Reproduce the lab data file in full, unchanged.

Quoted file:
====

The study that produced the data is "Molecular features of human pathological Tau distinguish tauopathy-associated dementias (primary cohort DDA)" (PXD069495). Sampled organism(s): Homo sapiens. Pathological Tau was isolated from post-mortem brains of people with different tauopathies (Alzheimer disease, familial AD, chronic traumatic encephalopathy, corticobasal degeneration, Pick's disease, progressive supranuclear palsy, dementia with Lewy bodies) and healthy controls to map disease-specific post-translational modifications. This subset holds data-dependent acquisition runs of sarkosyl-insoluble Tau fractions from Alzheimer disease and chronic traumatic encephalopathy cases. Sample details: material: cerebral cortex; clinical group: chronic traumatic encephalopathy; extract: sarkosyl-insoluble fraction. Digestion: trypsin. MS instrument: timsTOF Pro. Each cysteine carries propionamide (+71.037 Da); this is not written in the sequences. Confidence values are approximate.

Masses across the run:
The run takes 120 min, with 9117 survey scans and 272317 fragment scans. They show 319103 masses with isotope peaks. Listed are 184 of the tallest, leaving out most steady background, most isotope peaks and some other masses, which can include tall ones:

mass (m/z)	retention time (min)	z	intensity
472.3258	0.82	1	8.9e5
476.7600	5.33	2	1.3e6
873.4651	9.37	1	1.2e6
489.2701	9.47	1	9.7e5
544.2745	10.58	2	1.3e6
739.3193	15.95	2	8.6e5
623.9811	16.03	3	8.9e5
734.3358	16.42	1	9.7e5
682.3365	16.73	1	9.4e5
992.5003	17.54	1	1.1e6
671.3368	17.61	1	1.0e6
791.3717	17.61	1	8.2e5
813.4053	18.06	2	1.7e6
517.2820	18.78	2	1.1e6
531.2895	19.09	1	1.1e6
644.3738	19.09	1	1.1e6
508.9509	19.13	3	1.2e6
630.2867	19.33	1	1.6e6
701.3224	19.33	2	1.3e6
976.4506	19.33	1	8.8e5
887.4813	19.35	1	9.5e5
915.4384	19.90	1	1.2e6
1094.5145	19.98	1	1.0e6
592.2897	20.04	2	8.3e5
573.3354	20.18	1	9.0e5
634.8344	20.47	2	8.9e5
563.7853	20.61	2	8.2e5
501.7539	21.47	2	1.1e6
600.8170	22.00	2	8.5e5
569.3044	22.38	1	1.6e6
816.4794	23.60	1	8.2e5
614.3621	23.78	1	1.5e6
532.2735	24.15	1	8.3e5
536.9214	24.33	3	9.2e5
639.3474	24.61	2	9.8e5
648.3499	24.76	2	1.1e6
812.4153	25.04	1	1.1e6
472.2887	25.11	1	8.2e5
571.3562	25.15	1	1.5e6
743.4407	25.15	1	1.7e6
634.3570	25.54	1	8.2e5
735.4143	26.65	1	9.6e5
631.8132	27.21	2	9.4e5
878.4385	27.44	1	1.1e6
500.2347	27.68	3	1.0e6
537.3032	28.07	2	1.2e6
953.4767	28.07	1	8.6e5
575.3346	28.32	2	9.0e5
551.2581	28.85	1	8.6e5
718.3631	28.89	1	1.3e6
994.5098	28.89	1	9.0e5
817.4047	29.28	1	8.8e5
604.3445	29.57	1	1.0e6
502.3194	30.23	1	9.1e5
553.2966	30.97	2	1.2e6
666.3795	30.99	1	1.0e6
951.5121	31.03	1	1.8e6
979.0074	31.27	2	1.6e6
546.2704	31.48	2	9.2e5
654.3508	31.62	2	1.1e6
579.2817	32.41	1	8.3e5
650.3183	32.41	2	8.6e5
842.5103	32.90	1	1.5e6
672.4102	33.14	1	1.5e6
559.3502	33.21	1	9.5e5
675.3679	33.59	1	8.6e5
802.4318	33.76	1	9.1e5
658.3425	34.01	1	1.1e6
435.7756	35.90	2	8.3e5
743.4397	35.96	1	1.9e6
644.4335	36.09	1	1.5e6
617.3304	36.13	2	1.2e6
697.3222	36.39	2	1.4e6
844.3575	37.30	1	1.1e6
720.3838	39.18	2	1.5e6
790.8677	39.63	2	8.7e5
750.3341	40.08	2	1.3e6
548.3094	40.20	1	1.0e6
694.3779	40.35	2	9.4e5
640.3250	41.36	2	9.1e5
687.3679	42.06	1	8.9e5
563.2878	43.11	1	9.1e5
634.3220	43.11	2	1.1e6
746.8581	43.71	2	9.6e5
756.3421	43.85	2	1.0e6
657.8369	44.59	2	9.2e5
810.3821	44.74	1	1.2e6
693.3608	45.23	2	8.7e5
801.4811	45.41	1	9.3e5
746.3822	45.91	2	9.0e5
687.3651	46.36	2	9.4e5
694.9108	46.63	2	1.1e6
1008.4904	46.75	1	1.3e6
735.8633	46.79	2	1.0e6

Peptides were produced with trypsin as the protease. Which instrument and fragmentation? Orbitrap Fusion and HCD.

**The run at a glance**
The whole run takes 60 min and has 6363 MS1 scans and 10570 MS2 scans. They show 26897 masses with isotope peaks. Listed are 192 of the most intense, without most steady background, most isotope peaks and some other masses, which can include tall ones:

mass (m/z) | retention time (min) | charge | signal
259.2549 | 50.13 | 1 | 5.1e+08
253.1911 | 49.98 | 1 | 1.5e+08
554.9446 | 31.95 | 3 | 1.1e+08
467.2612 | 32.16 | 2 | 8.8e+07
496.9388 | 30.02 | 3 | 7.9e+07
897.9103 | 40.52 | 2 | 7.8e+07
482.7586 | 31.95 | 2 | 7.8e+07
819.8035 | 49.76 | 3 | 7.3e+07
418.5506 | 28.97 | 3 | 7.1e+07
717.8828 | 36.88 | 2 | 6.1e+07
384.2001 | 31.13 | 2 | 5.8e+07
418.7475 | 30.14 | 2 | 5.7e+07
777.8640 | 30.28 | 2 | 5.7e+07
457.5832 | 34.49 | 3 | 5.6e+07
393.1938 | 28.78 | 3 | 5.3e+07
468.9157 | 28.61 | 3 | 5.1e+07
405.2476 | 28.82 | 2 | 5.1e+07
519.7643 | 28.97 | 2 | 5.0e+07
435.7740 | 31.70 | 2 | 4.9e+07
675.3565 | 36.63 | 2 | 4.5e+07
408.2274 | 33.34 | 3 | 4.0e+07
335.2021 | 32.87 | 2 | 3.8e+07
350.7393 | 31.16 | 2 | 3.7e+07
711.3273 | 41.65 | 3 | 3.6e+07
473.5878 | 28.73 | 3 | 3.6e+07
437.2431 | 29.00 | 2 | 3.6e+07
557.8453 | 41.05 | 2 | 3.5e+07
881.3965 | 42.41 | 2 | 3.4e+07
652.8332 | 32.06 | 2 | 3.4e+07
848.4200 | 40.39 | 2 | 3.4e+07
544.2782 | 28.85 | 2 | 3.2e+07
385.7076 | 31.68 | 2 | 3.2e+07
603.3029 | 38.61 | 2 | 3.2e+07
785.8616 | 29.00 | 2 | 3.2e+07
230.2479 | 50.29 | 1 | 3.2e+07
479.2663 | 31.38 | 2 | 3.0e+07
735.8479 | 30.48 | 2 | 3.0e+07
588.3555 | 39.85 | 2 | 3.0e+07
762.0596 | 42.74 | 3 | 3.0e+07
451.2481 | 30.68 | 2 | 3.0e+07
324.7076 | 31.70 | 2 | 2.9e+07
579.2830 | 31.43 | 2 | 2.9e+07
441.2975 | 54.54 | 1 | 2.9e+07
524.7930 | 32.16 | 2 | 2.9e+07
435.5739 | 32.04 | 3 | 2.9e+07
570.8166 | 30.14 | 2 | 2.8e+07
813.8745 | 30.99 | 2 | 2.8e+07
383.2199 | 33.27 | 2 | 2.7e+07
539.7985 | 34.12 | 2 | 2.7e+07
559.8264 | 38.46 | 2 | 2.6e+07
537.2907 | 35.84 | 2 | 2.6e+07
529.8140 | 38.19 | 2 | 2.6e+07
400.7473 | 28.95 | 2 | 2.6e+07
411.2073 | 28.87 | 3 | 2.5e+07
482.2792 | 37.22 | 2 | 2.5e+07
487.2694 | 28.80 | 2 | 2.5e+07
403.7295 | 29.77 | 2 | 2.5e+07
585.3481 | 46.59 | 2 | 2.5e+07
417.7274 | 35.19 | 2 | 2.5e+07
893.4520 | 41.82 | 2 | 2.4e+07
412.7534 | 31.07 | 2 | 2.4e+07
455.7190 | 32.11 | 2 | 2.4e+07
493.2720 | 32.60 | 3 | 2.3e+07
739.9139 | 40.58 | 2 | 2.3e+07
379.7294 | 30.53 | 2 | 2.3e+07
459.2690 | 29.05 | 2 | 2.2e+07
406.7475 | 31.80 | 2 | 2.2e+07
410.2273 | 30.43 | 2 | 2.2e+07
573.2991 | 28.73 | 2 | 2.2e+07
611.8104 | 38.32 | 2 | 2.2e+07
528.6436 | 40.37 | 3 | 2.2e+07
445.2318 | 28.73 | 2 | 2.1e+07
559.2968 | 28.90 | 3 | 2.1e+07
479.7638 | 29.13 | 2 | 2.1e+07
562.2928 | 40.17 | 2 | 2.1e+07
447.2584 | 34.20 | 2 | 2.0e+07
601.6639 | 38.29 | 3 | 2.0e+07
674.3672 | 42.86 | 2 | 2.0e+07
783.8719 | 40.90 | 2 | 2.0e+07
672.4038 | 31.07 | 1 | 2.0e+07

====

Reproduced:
The study that produced the data is "Molecular features of human pathological Tau distinguish tauopathy-associated dementias (primary cohort DDA)" (PXD069495). Sampled organism(s): Homo sapiens. Pathological Tau was isolated from post-mortem brains of people with different tauopathies (Alzheimer disease, familial AD, chronic traumatic encephalopathy, corticobasal degeneration, Pick's disease, progressive supranuclear palsy, dementia with Lewy bodies) and healthy controls to map disease-specific post-translational modifications. This subset holds data-dependent acquisition runs of sarkosyl-insoluble Tau fractions from Alzheimer disease and chronic traumatic encephalopathy cases. Sample details: material: cerebral cortex; clinical group: chronic traumatic encephalopathy; extract: sarkosyl-insoluble fraction. Digestion: trypsin. MS instrument: timsTOF Pro. Each cysteine carries propionamide (+71.037 Da); this is not written in the sequences. Confidence values are approximate.

Masses across the run:
The run takes 120 min, with 9117 survey scans and 272317 fragment scans. They show 319103 masses with isotope peaks. Listed are 184 of the tallest, leaving out most steady background, most isotope peaks and some other masses, which can include tall ones:

mass (m/z)	retention time (min)	z	intensity
472.3258	0.82	1	8.9e5
476.7600	5.33	2	1.3e6
873.4651	9.37	1	1.2e6
489.2701	9.47	1	9.7e5
544.2745	10.58	2	1.3e6
739.3193	15.95	2	8.6e5
623.9811	16.03	3	8.9e5
734.3358	16.42	1	9.7e5
682.3365	16.73	1	9.4e5
992.5003	17.54	1	1.1e6
671.3368	17.61	1	1.0e6
791.3717	17.61	1	8.2e5
813.4053	18.06	2	1.7e6
517.2820	18.78	2	1.1e6
531.2895	19.09	1	1.1e6
644.3738	19.09	1	1.1e6
508.9509	19.13	3	1.2e6
630.2867	19.33	1	1.6e6
701.3224	19.33	2	1.3e6
976.4506	19.33	1	8.8e5
887.4813	19.35	1	9.5e5
915.4384	19.90	1	1.2e6
1094.5145	19.98	1	1.0e6
592.2897	20.04	2	8.3e5
573.3354	20.18	1	9.0e5
634.8344	20.47	2	8.9e5
563.7853	20.61	2	8.2e5
501.7539	21.47	2	1.1e6
600.8170	22.00	2	8.5e5
569.3044	22.38	1	1.6e6
816.4794	23.60	1	8.2e5
614.3621	23.78	1	1.5e6
532.2735	24.15	1	8.3e5
536.9214	24.33	3	9.2e5
639.3474	24.61	2	9.8e5
648.3499	24.76	2	1.1e6
812.4153	25.04	1	1.1e6
472.2887	25.11	1	8.2e5
571.3562	25.15	1	1.5e6
743.4407	25.15	1	1.7e6
634.3570	25.54	1	8.2e5
735.4143	26.65	1	9.6e5
631.8132	27.21	2	9.4e5
878.4385	27.44	1	1.1e6
500.2347	27.68	3	1.0e6
537.3032	28.07	2	1.2e6
953.4767	28.07	1	8.6e5
575.3346	28.32	2	9.0e5
551.2581	28.85	1	8.6e5
718.3631	28.89	1	1.3e6
994.5098	28.89	1	9.0e5
817.4047	29.28	1	8.8e5
604.3445	29.57	1	1.0e6
502.3194	30.23	1	9.1e5
553.2966	30.97	2	1.2e6
666.3795	30.99	1	1.0e6
951.5121	31.03	1	1.8e6
979.0074	31.27	2	1.6e6
546.2704	31.48	2	9.2e5
654.3508	31.62	2	1.1e6
579.2817	32.41	1	8.3e5
650.3183	32.41	2	8.6e5
842.5103	32.90	1	1.5e6
672.4102	33.14	1	1.5e6
559.3502	33.21	1	9.5e5
675.3679	33.59	1	8.6e5
802.4318	33.76	1	9.1e5
658.3425	34.01	1	1.1e6
435.7756	35.90	2	8.3e5
743.4397	35.96	1	1.9e6
644.4335	36.09	1	1.5e6
617.3304	36.13	2	1.2e6
697.3222	36.39	2	1.4e6
844.3575	37.30	1	1.1e6
720.3838	39.18	2	1.5e6
790.8677	39.63	2	8.7e5
750.3341	40.08	2	1.3e6
548.3094	40.20	1	1.0e6
694.3779	40.35	2	9.4e5
640.3250	41.36	2	9.1e5
687.3679	42.06	1	8.9e5
563.2878	43.11	1	9.1e5
634.3220	43.11	2	1.1e6
746.8581	43.71	2	9.6e5
756.3421	43.85	2	1.0e6
657.8369	44.59	2	9.2e5
810.3821	44.74	1	1.2e6
693.3608	45.23	2	8.7e5
801.4811	45.41	1	9.3e5
746.3822	45.91	2	9.0e5
687.3651	46.36	2	9.4e5
694.9108	46.63	2	1.1e6
1008.4904	46.75	1	1.3e6
735.8633	46.79	2	1.0e6

Peptides were produced with trypsin as the protease. Which instrument and fragmentation? Orbitrap Fusion and HCD.

**The run at a glance**
The whole run takes 60 min and has 6363 MS1 scans and 10570 MS2 scans. They show 26897 masses with isotope peaks. Listed are 192 of the most intense, without most steady background, most isotope peaks and some other masses, which can include tall ones:

mass (m/z) | retention time (min) | charge | signal
259.2549 | 50.13 | 1 | 5.1e+08
253.1911 | 49.98 | 1 | 1.5e+08
554.9446 | 31.95 | 3 | 1.1e+08
467.2612 | 32.16 | 2 | 8.8e+07
496.9388 | 30.02 | 3 | 7.9e+07
897.9103 | 40.52 | 2 | 7.8e+07
482.7586 | 31.95 | 2 | 7.8e+07
819.8035 | 49.76 | 3 | 7.3e+07
418.5506 | 28.97 | 3 | 7.1e+07
717.8828 | 36.88 | 2 | 6.1e+07
384.2001 | 31.13 | 2 | 5.8e+07
418.7475 | 30.14 | 2 | 5.7e+07
777.8640 | 30.28 | 2 | 5.7e+07
457.5832 | 34.49 | 3 | 5.6e+07
393.1938 | 28.78 | 3 | 5.3e+07
468.9157 | 28.61 | 3 | 5.1e+07
405.2476 | 28.82 | 2 | 5.1e+07
519.7643 | 28.97 | 2 | 5.0e+07
435.7740 | 31.70 | 2 | 4.9e+07
675.3565 | 36.63 | 2 | 4.5e+07
408.2274 | 33.34 | 3 | 4.0e+07
335.2021 | 32.87 | 2 | 3.8e+07
350.7393 | 31.16 | 2 | 3.7e+07
711.3273 | 41.65 | 3 | 3.6e+07
473.5878 | 28.73 | 3 | 3.6e+07
437.2431 | 29.00 | 2 | 3.6e+07
557.8453 | 41.05 | 2 | 3.5e+07
881.3965 | 42.41 | 2 | 3.4e+07
652.8332 | 32.06 | 2 | 3.4e+07
848.4200 | 40.39 | 2 | 3.4e+07
544.2782 | 28.85 | 2 | 3.2e+07
385.7076 | 31.68 | 2 | 3.2e+07
603.3029 | 38.61 | 2 | 3.2e+07
785.8616 | 29.00 | 2 | 3.2e+07
230.2479 | 50.29 | 1 | 3.2e+07
479.2663 | 31.38 | 2 | 3.0e+07
735.8479 | 30.48 | 2 | 3.0e+07
588.3555 | 39.85 | 2 | 3.0e+07
762.0596 | 42.74 | 3 | 3.0e+07
451.2481 | 30.68 | 2 | 3.0e+07
324.7076 | 31.70 | 2 | 2.9e+07
579.2830 | 31.43 | 2 | 2.9e+07
441.2975 | 54.54 | 1 | 2.9e+07
524.7930 | 32.16 | 2 | 2.9e+07
435.5739 | 32.04 | 3 | 2.9e+07
570.8166 | 30.14 | 2 | 2.8e+07
813.8745 | 30.99 | 2 | 2.8e+07
383.2199 | 33.27 | 2 | 2.7e+07
539.7985 | 34.12 | 2 | 2.7e+07
559.8264 | 38.46 | 2 | 2.6e+07
537.2907 | 35.84 | 2 | 2.6e+07
529.8140 | 38.19 | 2 | 2.6e+07
400.7473 | 28.95 | 2 | 2.6e+07
411.2073 | 28.87 | 3 | 2.5e+07
482.2792 | 37.22 | 2 | 2.5e+07
487.2694 | 28.80 | 2 | 2.5e+07
403.7295 | 29.77 | 2 | 2.5e+07
585.3481 | 46.59 | 2 | 2.5e+07
417.7274 | 35.19 | 2 | 2.5e+07
893.4520 | 41.82 | 2 | 2.4e+07
412.7534 | 31.07 | 2 | 2.4e+07
455.7190 | 32.11 | 2 | 2.4e+07
493.2720 | 32.60 | 3 | 2.3e+07
739.9139 | 40.58 | 2 | 2.3e+07
379.7294 | 30.53 | 2 | 2.3e+07
459.2690 | 29.05 | 2 | 2.2e+07
406.7475 | 31.80 | 2 | 2.2e+07
410.2273 | 30.43 | 2 | 2.2e+07
573.2991 | 28.73 | 2 | 2.2e+07
611.8104 | 38.32 | 2 | 2.2e+07
528.6436 | 40.37 | 3 | 2.2e+07
445.2318 | 28.73 | 2 | 2.1e+07
559.2968 | 28.90 | 3 | 2.1e+07
479.7638 | 29.13 | 2 | 2.1e+07
562.2928 | 40.17 | 2 | 2.1e+07
447.2584 | 34.20 | 2 | 2.0e+07
601.6639 | 38.29 | 3 | 2.0e+07
674.3672 | 42.86 | 2 | 2.0e+07
783.8719 | 40.90 | 2 | 2.0e+07
672.4038 | 31.07 | 1 | 2.0e+07